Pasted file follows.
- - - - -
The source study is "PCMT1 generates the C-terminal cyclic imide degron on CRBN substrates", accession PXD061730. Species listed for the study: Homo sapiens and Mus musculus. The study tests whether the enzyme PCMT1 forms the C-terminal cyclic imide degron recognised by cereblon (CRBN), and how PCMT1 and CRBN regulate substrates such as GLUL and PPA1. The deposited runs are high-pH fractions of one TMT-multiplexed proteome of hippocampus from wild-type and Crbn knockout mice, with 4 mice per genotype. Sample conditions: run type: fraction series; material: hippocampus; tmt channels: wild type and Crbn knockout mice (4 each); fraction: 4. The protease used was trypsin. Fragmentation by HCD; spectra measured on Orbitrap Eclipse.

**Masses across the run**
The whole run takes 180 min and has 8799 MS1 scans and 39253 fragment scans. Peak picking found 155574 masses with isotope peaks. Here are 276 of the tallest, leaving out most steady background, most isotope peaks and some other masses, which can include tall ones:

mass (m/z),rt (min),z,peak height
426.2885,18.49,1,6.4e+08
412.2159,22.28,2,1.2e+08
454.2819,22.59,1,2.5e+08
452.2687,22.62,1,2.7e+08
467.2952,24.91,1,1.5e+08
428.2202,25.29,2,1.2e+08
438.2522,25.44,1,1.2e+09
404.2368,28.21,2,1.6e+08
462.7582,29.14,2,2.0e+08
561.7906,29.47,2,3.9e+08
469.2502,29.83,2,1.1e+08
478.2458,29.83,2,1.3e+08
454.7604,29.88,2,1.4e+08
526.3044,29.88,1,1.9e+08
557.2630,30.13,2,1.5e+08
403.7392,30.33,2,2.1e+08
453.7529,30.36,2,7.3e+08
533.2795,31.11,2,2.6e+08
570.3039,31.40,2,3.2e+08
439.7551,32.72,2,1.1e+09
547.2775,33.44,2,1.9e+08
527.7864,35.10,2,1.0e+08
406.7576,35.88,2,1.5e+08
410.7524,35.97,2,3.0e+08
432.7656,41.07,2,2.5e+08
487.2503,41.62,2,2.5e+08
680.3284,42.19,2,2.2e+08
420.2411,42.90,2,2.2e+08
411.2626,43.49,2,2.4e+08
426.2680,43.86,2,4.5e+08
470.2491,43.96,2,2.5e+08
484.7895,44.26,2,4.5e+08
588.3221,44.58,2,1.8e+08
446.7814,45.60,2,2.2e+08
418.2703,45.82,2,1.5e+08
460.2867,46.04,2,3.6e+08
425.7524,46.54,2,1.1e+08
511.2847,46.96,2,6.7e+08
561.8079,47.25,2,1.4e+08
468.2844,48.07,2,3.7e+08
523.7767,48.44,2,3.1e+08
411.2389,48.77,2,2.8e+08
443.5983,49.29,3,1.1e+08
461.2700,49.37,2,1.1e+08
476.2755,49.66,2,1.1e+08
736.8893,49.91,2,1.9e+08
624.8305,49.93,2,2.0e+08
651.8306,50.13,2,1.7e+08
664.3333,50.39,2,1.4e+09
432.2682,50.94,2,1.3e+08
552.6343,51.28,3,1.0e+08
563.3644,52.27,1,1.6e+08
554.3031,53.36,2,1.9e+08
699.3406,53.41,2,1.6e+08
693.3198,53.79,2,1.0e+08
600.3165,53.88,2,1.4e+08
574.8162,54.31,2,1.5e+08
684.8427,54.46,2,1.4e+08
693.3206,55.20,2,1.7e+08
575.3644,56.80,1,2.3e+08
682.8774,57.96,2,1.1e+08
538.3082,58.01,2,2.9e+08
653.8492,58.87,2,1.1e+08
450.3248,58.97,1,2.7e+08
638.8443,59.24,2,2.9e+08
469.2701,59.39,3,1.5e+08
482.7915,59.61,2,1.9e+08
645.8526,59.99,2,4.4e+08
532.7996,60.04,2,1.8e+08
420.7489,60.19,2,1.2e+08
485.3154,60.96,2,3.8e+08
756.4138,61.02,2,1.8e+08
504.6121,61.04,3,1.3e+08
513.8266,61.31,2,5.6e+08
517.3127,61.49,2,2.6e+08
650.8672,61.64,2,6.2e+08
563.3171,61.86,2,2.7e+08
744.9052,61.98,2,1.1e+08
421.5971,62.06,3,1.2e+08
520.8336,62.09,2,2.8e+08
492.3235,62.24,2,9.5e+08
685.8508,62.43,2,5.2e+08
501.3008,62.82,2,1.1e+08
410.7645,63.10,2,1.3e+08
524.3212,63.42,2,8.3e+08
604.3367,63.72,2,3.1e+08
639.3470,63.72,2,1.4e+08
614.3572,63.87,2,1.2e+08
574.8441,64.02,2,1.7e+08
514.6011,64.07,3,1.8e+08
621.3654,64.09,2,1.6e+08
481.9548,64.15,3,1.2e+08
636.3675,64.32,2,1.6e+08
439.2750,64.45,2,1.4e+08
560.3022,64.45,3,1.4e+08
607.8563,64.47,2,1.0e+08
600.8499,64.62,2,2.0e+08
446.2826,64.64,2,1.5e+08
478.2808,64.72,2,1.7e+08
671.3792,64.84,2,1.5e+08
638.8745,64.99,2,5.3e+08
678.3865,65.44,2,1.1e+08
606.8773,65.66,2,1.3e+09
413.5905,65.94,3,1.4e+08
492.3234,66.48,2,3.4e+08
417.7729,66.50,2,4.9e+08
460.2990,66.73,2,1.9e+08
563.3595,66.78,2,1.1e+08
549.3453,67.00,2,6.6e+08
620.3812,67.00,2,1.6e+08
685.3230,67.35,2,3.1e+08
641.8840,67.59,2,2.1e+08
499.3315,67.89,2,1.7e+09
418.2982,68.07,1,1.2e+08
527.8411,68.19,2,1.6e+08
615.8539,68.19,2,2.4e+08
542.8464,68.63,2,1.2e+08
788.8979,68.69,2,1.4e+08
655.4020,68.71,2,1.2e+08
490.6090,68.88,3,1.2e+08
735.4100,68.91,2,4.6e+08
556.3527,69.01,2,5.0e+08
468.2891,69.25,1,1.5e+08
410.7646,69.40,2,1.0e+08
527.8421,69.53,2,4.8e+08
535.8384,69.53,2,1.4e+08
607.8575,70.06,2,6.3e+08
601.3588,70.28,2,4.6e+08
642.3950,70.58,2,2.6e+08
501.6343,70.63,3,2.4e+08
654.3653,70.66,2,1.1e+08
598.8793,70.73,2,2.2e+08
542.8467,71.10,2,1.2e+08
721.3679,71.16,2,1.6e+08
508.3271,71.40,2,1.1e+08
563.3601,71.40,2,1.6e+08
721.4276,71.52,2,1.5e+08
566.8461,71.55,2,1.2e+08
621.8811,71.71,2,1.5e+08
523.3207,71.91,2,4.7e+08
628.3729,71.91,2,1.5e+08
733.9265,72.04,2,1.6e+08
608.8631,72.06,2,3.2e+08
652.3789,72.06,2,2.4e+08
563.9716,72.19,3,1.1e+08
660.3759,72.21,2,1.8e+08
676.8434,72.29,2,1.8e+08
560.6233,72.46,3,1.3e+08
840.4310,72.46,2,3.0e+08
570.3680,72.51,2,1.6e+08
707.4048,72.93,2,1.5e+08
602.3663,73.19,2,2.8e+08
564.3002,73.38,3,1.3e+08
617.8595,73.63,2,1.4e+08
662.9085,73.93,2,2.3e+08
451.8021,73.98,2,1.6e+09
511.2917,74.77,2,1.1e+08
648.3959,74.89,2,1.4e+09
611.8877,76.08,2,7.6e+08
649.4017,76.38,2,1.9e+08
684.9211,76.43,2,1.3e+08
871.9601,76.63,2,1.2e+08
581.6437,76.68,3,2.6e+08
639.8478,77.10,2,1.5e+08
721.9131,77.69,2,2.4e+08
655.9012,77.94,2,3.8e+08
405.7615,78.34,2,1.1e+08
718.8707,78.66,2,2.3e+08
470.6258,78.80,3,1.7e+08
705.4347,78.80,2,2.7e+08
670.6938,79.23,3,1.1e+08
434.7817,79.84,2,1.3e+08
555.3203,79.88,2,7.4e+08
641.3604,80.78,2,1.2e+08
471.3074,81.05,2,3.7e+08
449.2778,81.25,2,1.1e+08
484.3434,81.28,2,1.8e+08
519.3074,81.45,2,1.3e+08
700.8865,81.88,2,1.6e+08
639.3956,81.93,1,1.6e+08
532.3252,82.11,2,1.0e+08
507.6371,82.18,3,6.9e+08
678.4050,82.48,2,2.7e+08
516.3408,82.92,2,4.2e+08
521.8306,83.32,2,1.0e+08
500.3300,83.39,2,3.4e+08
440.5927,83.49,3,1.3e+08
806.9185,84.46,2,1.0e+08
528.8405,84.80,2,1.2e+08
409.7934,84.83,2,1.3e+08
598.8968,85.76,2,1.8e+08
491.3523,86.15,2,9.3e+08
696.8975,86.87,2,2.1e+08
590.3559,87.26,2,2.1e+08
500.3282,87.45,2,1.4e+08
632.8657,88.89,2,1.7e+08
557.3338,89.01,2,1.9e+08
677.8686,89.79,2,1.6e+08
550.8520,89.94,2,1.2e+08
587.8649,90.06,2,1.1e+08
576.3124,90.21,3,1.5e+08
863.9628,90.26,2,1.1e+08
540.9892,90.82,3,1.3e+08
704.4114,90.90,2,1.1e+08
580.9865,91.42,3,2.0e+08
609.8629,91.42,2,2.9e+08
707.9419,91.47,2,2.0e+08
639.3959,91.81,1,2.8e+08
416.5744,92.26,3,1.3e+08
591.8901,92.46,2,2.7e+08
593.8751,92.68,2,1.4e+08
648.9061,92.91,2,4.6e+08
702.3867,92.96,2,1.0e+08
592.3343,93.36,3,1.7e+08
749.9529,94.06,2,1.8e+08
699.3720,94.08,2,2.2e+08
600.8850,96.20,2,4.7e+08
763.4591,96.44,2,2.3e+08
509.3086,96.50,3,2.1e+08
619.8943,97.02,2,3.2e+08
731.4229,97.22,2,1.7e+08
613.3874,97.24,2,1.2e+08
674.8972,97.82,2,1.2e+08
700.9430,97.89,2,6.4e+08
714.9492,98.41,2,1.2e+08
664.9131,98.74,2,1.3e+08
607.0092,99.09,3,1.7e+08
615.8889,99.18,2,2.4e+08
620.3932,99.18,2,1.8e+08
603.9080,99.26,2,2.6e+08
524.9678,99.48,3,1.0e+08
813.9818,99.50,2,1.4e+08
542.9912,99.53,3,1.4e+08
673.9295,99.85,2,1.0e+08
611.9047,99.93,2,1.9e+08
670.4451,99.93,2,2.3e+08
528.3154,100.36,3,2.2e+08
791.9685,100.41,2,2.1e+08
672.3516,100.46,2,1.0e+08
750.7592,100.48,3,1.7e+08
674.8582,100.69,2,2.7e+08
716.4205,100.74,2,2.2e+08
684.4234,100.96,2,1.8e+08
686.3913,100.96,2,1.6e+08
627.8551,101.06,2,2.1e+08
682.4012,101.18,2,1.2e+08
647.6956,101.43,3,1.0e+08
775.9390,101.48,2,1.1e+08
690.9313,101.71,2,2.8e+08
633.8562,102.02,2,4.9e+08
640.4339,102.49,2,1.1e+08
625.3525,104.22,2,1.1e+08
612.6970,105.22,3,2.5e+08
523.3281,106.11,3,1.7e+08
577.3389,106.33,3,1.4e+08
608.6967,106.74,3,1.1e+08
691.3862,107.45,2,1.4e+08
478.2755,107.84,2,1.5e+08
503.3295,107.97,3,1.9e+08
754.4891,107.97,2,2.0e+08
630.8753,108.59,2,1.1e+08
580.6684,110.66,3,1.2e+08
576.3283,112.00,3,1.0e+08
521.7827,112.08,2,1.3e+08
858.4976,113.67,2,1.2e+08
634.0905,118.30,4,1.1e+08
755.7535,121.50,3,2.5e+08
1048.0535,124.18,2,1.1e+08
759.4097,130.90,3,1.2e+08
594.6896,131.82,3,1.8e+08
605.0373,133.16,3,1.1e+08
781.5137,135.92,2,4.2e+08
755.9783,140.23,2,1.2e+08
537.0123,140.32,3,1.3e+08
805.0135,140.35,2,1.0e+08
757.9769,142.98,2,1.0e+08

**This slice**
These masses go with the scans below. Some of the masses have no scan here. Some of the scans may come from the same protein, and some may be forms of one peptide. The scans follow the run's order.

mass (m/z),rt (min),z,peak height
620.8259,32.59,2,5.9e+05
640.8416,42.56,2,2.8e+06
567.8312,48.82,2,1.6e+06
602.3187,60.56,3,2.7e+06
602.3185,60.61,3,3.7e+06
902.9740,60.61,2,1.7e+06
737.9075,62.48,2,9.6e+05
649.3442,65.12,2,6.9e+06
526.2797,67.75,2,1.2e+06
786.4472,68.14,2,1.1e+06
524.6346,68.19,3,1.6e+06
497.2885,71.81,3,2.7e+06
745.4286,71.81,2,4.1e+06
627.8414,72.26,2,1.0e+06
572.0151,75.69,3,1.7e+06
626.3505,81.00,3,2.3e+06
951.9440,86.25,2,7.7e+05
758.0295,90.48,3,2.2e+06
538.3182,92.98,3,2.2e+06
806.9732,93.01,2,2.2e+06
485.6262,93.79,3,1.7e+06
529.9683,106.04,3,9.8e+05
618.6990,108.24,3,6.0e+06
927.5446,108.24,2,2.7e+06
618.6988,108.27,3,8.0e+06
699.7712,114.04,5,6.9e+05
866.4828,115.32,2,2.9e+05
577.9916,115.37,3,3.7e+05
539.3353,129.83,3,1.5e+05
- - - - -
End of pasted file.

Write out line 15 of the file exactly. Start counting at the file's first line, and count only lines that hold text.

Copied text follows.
469.2502,29.83,2,1.1e+08